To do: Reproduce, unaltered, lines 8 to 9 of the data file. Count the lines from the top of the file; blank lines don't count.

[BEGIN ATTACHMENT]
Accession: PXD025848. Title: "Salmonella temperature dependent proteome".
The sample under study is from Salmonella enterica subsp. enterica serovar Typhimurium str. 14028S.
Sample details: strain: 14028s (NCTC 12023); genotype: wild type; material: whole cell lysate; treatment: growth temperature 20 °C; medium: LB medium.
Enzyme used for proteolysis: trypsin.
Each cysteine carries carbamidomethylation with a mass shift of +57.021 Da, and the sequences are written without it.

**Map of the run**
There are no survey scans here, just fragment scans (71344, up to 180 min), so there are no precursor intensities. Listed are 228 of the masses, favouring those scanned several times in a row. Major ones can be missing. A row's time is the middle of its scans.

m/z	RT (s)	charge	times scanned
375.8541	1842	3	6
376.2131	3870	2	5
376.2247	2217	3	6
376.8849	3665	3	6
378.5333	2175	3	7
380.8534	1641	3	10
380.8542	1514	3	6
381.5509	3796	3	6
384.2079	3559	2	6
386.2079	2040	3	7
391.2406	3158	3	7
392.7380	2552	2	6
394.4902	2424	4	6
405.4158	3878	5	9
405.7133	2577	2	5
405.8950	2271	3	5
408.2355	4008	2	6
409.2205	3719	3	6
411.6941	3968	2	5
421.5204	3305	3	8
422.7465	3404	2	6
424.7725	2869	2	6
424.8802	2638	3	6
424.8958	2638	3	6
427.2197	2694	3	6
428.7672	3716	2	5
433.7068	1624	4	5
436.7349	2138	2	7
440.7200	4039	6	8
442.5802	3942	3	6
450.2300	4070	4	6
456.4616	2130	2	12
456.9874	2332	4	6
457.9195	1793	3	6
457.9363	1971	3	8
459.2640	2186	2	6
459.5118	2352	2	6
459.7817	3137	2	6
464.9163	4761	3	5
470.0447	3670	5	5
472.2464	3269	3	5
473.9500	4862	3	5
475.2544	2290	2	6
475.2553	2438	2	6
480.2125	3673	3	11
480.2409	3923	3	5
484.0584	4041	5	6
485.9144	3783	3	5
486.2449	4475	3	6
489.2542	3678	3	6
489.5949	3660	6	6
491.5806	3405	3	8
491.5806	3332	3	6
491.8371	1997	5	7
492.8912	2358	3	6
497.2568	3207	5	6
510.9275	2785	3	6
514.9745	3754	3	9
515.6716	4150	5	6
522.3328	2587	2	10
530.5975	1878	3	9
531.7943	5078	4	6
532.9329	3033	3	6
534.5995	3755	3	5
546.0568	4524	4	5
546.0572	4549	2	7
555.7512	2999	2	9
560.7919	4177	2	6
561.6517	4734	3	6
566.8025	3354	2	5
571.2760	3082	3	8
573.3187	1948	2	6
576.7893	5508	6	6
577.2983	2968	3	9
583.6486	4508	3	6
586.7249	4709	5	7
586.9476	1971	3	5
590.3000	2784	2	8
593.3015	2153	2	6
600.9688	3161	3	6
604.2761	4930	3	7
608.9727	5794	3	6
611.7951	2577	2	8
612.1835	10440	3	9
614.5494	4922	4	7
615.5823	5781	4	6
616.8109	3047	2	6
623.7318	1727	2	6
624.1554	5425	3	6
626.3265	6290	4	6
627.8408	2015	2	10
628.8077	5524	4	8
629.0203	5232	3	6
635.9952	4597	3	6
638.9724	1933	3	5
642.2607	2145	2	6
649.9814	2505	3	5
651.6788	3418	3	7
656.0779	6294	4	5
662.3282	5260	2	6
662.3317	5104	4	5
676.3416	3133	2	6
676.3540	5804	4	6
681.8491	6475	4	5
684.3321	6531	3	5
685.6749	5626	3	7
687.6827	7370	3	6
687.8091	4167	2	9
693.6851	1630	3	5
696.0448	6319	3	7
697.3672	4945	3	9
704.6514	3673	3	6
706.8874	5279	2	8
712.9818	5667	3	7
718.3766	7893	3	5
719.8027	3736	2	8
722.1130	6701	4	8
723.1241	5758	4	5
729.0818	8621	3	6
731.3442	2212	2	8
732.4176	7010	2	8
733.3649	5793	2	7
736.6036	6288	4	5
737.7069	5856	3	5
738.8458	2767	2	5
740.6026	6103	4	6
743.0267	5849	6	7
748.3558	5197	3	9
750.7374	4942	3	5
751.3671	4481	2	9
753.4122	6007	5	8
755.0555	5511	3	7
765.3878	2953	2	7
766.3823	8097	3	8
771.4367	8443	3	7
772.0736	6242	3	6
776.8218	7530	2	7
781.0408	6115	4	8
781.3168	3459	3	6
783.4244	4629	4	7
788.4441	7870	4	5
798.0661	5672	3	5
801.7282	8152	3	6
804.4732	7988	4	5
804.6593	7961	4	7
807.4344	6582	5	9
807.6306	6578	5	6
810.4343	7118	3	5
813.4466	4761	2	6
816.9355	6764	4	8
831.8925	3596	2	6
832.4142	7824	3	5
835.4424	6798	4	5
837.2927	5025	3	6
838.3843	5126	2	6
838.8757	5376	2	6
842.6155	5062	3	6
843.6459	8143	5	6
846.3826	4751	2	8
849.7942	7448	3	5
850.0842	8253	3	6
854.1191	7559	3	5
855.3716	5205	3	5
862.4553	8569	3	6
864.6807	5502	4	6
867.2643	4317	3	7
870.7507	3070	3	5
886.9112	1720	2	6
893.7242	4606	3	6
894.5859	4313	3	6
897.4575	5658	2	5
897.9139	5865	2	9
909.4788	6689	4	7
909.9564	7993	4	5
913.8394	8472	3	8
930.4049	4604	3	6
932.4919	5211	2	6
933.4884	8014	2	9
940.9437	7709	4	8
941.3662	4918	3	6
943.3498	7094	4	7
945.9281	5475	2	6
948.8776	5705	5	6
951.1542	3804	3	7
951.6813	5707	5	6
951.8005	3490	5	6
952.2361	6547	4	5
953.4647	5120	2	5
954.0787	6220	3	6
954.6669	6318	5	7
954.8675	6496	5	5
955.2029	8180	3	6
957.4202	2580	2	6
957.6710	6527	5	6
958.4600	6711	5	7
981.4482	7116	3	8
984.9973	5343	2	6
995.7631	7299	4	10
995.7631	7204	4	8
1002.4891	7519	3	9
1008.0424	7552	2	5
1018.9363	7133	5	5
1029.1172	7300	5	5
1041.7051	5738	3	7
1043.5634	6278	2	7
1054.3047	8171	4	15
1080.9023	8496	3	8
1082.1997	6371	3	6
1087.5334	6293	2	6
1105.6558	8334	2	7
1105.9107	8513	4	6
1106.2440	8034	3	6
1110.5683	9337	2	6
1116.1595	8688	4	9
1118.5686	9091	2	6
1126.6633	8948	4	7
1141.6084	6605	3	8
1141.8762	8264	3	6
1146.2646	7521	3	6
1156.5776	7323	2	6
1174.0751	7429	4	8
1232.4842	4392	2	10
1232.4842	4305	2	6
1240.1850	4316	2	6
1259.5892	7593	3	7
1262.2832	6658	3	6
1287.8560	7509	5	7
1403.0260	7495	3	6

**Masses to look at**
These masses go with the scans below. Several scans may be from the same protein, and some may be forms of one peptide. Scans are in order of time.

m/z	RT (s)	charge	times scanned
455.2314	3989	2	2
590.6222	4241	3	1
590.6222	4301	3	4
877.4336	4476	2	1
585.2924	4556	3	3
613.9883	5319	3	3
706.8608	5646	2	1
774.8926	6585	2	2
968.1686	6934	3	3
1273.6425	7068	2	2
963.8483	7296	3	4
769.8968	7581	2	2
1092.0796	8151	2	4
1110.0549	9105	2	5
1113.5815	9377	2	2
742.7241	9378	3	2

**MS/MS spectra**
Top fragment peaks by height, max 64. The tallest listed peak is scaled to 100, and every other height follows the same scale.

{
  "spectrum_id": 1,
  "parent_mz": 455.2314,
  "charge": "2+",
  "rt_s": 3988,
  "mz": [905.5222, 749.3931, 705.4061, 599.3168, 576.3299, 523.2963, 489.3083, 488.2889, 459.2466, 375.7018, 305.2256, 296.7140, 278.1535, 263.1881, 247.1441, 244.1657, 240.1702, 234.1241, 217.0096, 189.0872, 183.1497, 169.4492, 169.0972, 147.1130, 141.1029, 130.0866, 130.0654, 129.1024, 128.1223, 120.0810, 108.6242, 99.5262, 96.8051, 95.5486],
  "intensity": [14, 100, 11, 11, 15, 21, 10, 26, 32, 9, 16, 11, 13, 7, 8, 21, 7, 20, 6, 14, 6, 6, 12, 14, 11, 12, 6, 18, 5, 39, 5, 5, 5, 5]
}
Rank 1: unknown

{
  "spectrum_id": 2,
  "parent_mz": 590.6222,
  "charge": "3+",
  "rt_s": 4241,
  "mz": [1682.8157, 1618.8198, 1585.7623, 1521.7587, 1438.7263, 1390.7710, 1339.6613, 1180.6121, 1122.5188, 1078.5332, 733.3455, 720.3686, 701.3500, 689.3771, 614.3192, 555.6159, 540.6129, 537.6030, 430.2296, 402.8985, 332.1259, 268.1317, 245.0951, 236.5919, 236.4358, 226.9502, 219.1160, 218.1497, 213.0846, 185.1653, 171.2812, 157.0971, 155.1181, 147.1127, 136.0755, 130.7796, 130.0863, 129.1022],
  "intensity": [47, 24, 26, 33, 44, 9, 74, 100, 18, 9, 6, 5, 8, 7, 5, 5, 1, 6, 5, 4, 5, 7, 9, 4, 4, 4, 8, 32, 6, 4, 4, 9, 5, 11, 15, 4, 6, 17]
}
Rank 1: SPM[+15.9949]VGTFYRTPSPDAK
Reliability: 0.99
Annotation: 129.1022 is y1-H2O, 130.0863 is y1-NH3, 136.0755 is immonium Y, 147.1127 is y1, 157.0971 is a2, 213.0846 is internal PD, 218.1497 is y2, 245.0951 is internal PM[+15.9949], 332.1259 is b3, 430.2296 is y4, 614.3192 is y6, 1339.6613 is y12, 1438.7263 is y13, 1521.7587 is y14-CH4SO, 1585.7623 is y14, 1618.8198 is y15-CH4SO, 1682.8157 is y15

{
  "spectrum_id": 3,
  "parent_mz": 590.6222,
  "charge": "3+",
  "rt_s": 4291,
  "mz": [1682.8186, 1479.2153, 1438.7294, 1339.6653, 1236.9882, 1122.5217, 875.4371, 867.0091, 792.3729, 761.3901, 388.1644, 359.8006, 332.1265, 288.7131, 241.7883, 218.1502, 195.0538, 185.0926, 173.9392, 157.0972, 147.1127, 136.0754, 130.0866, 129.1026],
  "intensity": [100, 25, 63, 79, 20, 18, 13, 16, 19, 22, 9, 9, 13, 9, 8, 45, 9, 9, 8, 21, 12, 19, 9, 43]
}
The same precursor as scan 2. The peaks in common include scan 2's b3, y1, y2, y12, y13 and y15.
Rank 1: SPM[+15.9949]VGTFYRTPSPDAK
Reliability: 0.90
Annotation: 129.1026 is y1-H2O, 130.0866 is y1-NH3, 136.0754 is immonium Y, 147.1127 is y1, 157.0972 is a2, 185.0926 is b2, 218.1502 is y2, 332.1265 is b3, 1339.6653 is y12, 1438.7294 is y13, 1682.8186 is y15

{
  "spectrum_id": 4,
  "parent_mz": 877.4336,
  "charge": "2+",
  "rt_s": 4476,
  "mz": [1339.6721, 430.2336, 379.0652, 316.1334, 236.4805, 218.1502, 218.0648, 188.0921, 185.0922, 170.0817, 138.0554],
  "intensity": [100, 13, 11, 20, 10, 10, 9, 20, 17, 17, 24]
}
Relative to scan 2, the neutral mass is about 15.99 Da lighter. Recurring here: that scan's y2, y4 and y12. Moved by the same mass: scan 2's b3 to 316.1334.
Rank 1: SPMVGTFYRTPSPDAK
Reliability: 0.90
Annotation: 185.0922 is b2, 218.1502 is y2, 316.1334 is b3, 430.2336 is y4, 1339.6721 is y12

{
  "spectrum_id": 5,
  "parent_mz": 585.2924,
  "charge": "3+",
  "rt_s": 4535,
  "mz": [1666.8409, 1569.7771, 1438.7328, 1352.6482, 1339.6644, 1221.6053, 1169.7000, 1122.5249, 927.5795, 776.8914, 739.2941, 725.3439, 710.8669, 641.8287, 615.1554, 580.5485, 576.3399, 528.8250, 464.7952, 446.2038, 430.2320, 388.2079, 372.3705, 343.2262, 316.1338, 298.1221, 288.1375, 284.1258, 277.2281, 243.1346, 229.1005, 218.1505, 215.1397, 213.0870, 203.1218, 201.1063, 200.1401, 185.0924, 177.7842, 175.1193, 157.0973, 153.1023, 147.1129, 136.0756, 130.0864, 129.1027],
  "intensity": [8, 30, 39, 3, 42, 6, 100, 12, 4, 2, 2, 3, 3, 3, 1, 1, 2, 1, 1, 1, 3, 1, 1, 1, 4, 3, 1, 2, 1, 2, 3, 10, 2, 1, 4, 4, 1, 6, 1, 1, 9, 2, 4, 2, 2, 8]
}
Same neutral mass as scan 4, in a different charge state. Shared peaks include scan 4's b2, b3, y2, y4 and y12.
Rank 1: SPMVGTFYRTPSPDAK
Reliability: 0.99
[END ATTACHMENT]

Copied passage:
m/z	RT (s)	charge	times scanned
375.8541	1842	3	6